Some bemoan the internet and file-sharing in particular as harmful to not only the Recording Industry, but also to struggling musicians and the smaller brick and mortar music stores that stock their wares. I understand and don’t necessarily disagree with that line of thinking, but can’t help seeing it somewhat differently. Take for example the steady stream of choice (re)discoveries from Africa. Back in the day, non-empowered global consumers interested in exploring the sounds of that most excellent continent’s more commercially oriented movements so often had to be satisfied with whatever the big record companies deigned to release. Sure, smaller labels like the late John Storm Roberts’ absolutely crucial Original Music were dedicated to tirelessly documenting numerous pockets of the African scene, but if a shopper didn’t have foreknowledge of these happenings then she had to rely upon either stumbling luckily over them in the racks, a dubious likelihood at best, or getting hipped to them through the pages of a music press that even twenty-five years ago was far more interested in chasing after the Next Big Homegrown Disappointment than in spotlighting a master like Francis Bebey. Meanwhile, musicians were struggling as always seems to be their lot. In the new millennium however, a Fela fan with ‘net access can get online and in a matter of hours experience the “dry guitars” of ‘50s-‘60s Kenya, soak up the majestic Ghanaian highlife of Alhaji K. Frimpong, cherry pick a couple volumes from the still astounding ETHIOPIQUES series, discover the massively popular Malian Afro-Latin innovators The Rail Band, and then mellow out with the classic PIRATES CHOICE by Senegal’s Orchestra Baobab. And instead of the non-capitalistic sharing of this material killing off the market for actual commercially released product like so many doomsayers had predicted there seems to be more than ever an intriguing flow of geographical or stylistically themed compilations and lovingly annotated single-artist retrospectives in the racks for deep consideration. A few years back it was Ethio-jazz master Mulatu Astatke who blew up large in part due to his work’s inclusion on the soundtrack to Jim Jarmusch’s excellent film BROKEN FLOWERS. Who knows who is next, but it just might be Theophile Do Rego, better known as simply El Rego aka Benin’s Godfather of Funk. Daptone Records has compiled a smoking batch of this key figure’s stuff, originally waxed on 45s, some of which were first collected (credit where it’s due) on CD by the amazing label Analog Africa, home of such delights as AFRICAN SCREAM CONTEST and AFRO-BEAT AIRWAYS. El Rego’s style will seem instantly familiar to anyone with even a rudimentary knowledge of U.S. funk. Unsurprisingly, James Brown is the music’s biggest influence, but “Feeling You Got”, the opening cut on this self-titled 12-track LP also explores more basic and less dense dance-craze territory like Archie Bell & the Drells’ masterpiece of synchronized motion “Tighten Up”, a motif El Rego will continue to exploit on the songs “Djobime”, “Hessa” and “Cholera”. Perhaps “Feeling You Got”’s most interesting attribute, in addition to its infectious groove-mining and exhortations to “sock it to me!”, is the seemingly left-field use of accordion, frankly not an instrument often associated (outside of zydeco) with sweaty rhythmic throwdowns. The employment of squeeze box does point to Benin’s history of French colonization, however, and this is a huge part of the record’s surplus value, showing that the growth of 20th Century African popular music was as complex and convoluted, i.e. non-purist as anywhere else on the globe. But while much more than a local sensation, El Rego was predominantly geared toward the make-it-or-break-it logistics of the bandstand; this is live music, recorded cheaply but warmly with no overdubs as an uncut display of what a listener would experience if they dropped a few ragged coins and stepped out onto the dance floor. In this regard El Rego and the Commandos aren’t so much interested in showing off just how stylistically varied they could be; instead the songs are far more inclined to examine and adjust structures already proven to be successful. This shouldn’t imply that the music here is monochromatic. To the contrary, “E Nan Mian Nuku” is a slow-boil mid-tempo monster featuring call-and-response vocals and a massive sax solo, and “Vive Le Renouveau” is a bluesy lament that can’t help but betray El Rego’s ambivalence toward the Benin revolution, a movement that for practical purposes here can be summed up as “all work and no play”, not the happiest of environments for a man who made his living as a nightclub performer. Yes, there are enough grunts, shouts and hollers on EL REGO to please any James Brown hardliner, and in fact one of the coolest moments on the whole disc is the atypically down-tempo moodiness of “Ke Amon-Gbetchea”, which begins with a sly tip of the oh-so-suave hat to Brown’s magnificent early classic “I Don’t Mind”. But there’s also a very fine guitar solo on “Kpon Fi La”, fantastic keyboard and sax on “Achuta”, the frenetic playing of “Cholera” and the basically flawless party igniter of “Do Do Baya”. If EL REGO has a tangible shortcoming, it might just be that all of these songs were recorded for 45s, a fact that’s certainly no crime but does indeed leave a wee bit to be desired when the party’s cranked up and cooking, the Commandoes having elevated smack-dab into that gorgeous groove-zone that dependably raises the intensity on the way to crafting one of those eternally memorable nights, and then…fade out. Well, it’s not a big deal, since like all truly great music El Rego’s sound is multi-purpose. Yes Virginia, it’s enjoyable while driving, walking, sitting and even lying down. Score another major achievement for funky Africa and to those distinguished kings and queens at Daptone for increasing the profile of this most deserved artist.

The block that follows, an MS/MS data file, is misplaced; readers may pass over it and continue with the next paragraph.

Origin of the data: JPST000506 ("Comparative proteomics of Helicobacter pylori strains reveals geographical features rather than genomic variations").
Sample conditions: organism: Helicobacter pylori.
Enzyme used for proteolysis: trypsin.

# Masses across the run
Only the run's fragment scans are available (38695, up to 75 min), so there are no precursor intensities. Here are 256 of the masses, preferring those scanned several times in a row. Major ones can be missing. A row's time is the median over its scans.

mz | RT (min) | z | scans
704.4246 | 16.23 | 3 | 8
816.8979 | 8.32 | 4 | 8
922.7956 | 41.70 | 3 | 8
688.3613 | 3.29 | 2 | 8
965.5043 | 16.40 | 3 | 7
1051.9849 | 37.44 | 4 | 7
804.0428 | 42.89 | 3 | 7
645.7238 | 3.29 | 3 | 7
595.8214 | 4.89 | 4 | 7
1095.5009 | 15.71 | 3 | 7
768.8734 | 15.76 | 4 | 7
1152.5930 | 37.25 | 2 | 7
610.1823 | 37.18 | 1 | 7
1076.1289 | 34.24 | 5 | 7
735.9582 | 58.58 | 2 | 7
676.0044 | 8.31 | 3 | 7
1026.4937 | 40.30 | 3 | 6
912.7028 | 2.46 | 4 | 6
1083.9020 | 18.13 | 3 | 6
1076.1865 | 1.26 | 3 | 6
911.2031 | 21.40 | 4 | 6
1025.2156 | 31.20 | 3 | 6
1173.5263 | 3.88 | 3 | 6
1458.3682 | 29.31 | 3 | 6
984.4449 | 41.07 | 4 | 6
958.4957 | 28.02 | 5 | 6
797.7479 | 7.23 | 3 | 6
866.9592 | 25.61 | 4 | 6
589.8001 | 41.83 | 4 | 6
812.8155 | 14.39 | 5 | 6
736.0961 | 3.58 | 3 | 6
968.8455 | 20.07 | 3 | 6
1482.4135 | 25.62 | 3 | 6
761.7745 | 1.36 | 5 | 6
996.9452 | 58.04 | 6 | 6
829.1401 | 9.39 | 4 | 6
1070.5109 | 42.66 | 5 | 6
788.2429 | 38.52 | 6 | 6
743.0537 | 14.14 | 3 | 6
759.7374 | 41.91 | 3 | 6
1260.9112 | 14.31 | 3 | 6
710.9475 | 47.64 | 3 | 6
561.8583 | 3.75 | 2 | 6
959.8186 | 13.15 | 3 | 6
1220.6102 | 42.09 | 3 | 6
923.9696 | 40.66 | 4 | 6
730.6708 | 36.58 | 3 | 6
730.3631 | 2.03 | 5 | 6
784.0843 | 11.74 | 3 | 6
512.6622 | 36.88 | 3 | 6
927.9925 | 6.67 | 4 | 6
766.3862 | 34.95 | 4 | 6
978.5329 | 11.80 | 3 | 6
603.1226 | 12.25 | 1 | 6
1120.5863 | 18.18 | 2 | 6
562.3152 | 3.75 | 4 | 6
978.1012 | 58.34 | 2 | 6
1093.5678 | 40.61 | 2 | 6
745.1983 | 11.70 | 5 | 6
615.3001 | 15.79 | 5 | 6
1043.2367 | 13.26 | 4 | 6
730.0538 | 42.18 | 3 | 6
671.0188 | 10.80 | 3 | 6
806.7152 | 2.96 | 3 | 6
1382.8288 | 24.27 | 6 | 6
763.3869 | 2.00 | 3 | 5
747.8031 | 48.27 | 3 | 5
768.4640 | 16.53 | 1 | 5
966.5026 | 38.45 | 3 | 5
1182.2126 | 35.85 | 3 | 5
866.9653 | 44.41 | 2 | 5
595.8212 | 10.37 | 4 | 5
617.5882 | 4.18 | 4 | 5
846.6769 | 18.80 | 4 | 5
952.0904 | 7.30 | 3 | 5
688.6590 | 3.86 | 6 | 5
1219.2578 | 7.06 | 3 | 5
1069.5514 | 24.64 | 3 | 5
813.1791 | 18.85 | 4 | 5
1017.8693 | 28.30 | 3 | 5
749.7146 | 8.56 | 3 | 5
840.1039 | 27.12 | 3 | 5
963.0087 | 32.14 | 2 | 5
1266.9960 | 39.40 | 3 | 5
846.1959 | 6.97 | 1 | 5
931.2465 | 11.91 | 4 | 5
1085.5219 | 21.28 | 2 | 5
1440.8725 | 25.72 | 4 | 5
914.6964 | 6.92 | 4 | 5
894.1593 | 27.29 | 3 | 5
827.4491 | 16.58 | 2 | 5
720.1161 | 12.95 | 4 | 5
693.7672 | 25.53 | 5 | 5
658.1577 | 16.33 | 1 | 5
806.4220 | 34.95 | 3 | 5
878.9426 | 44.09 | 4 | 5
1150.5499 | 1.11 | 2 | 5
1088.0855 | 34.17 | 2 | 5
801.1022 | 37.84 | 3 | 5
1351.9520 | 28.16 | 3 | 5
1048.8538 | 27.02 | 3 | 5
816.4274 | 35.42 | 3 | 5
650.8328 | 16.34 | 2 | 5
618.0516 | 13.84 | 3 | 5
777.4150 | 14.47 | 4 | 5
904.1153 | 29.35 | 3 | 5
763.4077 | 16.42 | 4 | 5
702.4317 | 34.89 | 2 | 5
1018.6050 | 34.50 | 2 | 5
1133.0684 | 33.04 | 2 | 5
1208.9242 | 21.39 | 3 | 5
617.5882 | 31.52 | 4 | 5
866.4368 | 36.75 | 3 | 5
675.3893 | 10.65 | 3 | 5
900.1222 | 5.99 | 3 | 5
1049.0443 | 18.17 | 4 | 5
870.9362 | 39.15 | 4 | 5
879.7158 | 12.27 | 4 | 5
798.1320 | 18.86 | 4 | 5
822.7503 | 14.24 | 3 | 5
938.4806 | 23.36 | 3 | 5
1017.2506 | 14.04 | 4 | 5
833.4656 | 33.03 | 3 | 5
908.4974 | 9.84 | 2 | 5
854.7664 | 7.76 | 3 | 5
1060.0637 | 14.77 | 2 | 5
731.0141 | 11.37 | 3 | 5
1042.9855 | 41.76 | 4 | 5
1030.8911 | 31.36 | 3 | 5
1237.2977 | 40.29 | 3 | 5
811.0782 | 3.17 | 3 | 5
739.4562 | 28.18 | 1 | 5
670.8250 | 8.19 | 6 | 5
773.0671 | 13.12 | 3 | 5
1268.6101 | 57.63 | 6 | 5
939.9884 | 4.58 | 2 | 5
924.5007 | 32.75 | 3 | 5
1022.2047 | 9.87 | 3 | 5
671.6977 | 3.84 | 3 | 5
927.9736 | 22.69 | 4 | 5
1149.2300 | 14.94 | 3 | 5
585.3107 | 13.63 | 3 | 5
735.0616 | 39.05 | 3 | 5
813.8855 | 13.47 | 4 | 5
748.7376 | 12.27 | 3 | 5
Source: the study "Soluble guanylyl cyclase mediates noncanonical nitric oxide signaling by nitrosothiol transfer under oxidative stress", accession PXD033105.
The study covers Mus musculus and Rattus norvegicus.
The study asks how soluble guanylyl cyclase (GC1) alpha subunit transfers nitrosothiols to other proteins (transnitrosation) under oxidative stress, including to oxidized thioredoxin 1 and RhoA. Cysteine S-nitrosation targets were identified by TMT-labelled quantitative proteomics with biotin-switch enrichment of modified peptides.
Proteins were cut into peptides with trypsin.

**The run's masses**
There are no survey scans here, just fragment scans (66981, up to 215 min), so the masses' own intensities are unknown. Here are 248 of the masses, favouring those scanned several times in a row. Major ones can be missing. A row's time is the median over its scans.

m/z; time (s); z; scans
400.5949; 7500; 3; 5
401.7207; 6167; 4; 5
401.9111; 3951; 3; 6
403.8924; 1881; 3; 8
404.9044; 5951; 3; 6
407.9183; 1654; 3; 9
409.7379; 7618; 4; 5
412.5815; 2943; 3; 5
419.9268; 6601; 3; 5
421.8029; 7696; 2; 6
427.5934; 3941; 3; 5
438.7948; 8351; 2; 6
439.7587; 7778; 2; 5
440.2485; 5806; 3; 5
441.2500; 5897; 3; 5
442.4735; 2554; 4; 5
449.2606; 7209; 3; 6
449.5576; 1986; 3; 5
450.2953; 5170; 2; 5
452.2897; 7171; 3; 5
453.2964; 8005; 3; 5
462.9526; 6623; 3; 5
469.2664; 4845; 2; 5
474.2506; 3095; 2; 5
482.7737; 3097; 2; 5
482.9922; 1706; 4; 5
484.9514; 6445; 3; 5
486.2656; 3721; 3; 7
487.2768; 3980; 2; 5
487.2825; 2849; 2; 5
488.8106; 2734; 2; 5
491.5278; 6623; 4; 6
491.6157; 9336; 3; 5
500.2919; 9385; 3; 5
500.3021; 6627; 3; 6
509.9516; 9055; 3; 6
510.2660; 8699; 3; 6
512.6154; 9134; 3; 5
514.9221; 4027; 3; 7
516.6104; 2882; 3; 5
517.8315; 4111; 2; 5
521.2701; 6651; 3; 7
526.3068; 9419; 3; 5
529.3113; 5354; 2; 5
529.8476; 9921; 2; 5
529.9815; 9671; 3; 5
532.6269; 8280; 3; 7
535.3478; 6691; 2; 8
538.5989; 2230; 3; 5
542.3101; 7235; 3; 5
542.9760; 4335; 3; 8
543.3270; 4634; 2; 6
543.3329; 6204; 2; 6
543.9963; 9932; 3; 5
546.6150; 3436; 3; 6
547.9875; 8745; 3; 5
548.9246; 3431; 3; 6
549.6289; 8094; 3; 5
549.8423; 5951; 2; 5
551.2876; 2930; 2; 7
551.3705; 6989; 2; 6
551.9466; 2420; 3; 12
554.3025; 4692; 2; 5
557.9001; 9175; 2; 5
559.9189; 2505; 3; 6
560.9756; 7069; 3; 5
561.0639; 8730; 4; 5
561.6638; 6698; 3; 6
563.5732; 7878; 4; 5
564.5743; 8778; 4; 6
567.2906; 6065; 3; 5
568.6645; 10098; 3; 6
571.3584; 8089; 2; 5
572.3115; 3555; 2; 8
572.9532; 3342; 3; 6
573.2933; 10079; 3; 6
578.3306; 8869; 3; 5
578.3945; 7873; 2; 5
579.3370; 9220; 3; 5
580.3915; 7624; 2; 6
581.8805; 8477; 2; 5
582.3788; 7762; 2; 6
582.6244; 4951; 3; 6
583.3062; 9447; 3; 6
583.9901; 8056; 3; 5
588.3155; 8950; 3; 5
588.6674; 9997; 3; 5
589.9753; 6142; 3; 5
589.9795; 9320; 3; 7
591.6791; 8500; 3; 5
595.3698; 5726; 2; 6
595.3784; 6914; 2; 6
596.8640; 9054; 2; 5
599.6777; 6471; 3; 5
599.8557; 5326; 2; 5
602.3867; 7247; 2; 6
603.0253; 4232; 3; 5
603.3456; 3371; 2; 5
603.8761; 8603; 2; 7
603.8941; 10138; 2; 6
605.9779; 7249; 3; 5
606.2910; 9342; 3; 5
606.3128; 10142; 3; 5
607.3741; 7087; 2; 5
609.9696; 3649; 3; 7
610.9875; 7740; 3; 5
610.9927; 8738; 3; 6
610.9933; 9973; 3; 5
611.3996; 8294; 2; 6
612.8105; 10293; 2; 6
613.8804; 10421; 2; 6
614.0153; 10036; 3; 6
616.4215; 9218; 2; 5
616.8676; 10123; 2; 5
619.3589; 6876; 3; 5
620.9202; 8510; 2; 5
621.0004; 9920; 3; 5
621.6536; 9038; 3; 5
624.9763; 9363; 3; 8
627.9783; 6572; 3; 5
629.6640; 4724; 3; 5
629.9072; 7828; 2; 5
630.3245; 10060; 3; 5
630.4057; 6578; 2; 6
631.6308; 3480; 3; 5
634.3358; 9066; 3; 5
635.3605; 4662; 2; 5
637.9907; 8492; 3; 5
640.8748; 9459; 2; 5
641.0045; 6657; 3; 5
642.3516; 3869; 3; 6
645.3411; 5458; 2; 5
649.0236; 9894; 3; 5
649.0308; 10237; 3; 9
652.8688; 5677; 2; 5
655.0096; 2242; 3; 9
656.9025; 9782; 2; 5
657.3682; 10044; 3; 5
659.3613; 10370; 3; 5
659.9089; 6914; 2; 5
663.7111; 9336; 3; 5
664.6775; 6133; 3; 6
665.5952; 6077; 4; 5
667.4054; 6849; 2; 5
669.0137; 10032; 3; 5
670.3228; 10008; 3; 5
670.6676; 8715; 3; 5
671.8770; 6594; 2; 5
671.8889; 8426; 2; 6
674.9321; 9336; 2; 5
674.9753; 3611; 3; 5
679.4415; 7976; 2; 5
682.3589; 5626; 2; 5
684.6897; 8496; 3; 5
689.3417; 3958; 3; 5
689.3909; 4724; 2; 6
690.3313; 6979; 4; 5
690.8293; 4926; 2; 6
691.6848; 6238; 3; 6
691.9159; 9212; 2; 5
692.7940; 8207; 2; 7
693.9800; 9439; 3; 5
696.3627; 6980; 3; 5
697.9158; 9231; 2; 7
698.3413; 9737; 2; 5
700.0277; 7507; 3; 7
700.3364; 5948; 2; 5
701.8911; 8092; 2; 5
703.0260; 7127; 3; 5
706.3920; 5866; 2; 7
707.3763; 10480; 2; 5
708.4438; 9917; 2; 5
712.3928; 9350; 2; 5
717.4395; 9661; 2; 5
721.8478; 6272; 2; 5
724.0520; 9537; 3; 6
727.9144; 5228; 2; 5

Upon first cuing up BAD PENNY, the full length debut from Spectrals, I was immediately beset with thoughts of Scotland’s Orange Juice, a band that I like (quite a bit actually) but will confess to not listening to in a couple years at least. Orange Juice played a crisp, chiming, unthreatening brand of cleanly delivered guitar-pop that pleased a whole lot of listeners fatigued by the lingering unruliness of punk. Naturally, this inspired a whole lot of punks to disdain them immensely. But this is all water long under the bridge. For listeners unfamiliar with Orange Juice I can throw out some other names in regard to Spectrals: The Smiths, hints of New Zealand’s The Chills, and the still extant UK-based Merge recording artists The Clientele. What these names all share is an abiding love if not necessarily reverence for the 1960s, and all (but one) can claim Great Britain as home. This puts a fine point on how the UK excels at just this sort of guitar-based melancholia-tinged riding my bike on a rainy day song-construction, and Spectrals peddles it with the youthful confidence of being defiantly out-of-vogue. BAD PENNY posits an alternate universe that shapes up like a weird facsimile of 1985, possessing the kind of grey-skied chilly landscape that decreed a highly intelligent, overly sensitive young genius who just couldn’t help but express his alienation, self-deprecation and preternatural maturity through the medium of songwriting simply must indulge his talent by spending hours (days, months even) crafting his opuses in a cluttered but almost maddeningly picturesque bedroom, photos tacked in scattershot fashion to the walls and taped to the smudged bureau mirror (snapshots all in black and white, natch), a threadbare rug partially covering a dusty, creaky hardwood floor, and towering stacks of books of poetry and neglected literary masterpieces (need I say all old and worn?), so naturally when it came time to actually record these tunes of exasperating brilliance for some small but deservingly hip label our headstrong auteur insists upon playing nearly all of the music himself, reasoning that it springs from his mind and he above everyone knows just how it all should sound. Perhaps this is arrogance in action, but if so it’s also par for the course. Yes, here in the real world Spectrals is the project of one 21 year old, namely Louis Jones, with assistance on drums and with production. This makes him just a smidge younger than Edwyn Collins at the point of YOU CAN’T HIDE YOUR LOVE FOREVER. But Orange Juice, while in retrospect obviously Collins’ band, were still until the very end an actual band; Spectrals is the show of one young man, and this makes BAD PENNY’s level of quality and assurance doubly impressive, though it denotes two different shades of musical authorship., e.g. Edwyn Collins is an old(er) school Nicholas Ray-type auteur while Louis Jones is a newer model, more like Robert Altman or better yet Peter Bogdanovich. Now that I’ve effectively lost most of the people reading this, let me get down to some more tangibly musical observations re: BAD PENNY. Jones as maestro squarely hits upon that very UK mode of mingling string-driven whimsy and jangle with an experienced crooner’s sense of weathered pomp. One thing about this particular strain of Brit-post-punk is its inherent theatricality; while Jones leans more toward Collins in delivery than the well-practiced melodrama of Morrissey, he is still very much in a Tin Pan Alley mode. This said, BAD PENNY’s first and biggest immediate flaw is an occasional sameiness in the songwriting, a fact that may matter more for some folks than it does me. Maybe I’m just in a slack-giving mood, but no; I tend to like it when a debut record leaves promise for the future instead of being so worked-out, fussed over and well-honed that it quickly instills a growing dread for the disappointment of the sophomore effort. To be blunt, BAD PENNY isn’t as good as the first long-player by Girls, but what Louis Jones does provide is a sense of promise for the future. And while I didn’t find Girls’ latest to be disappointing, I couldn’t help but notice that on FATHER SON HOLY GHOST Christopher Owens was already taking unexpected detours into the realms of latter-day Pink Floyd. Something tells me Spectrals isn’t going to go that route. To be clear, BAD PENNY is actually way above average, within hailing distance of great in fact, and anybody with a fondness for some or all of the above reference points should give this one a shot. As the eleven songs unwind, Jones displays an uncommon level of appreciation for classic pop songcraft, something he shares with Magnetic Fields, though Stephen Merritt’s love of Cole Porter/show tunes is basically absent from Spectrals’ sound. Instead, Jones is more like the kid transfixed by the Dionne Warwick records spinning on Mum’s hi-fi. Hmmm. Come to think of it, if there is indeed an American connection to Spectrals, it’s probably Burt Bacharach. Geez. Just when it seems like that dude might finally be old hat, along comes someone else to validate his relevance. Little animated birds have informed me that Spectrals’ early stuff is a little more reverbed-out and Spector-reverent than BAD PENNY’s relatively understated yet ultimately quite pleasurable pop, which leads me to surmise that Jones’ potential could take one of two possible avenues; in one he follows a smoothed-out later-Scritti Politti or Style Council-like path of diminishing returns, but in the other, he grows as a songwriter and performer in a manner not unlike David McComb of The Triffids, Mark Hollis of Talk Talk or even Mark Eitzel of American Music Club. Anglophiles are pissed!!! Let’s wait and see what happens.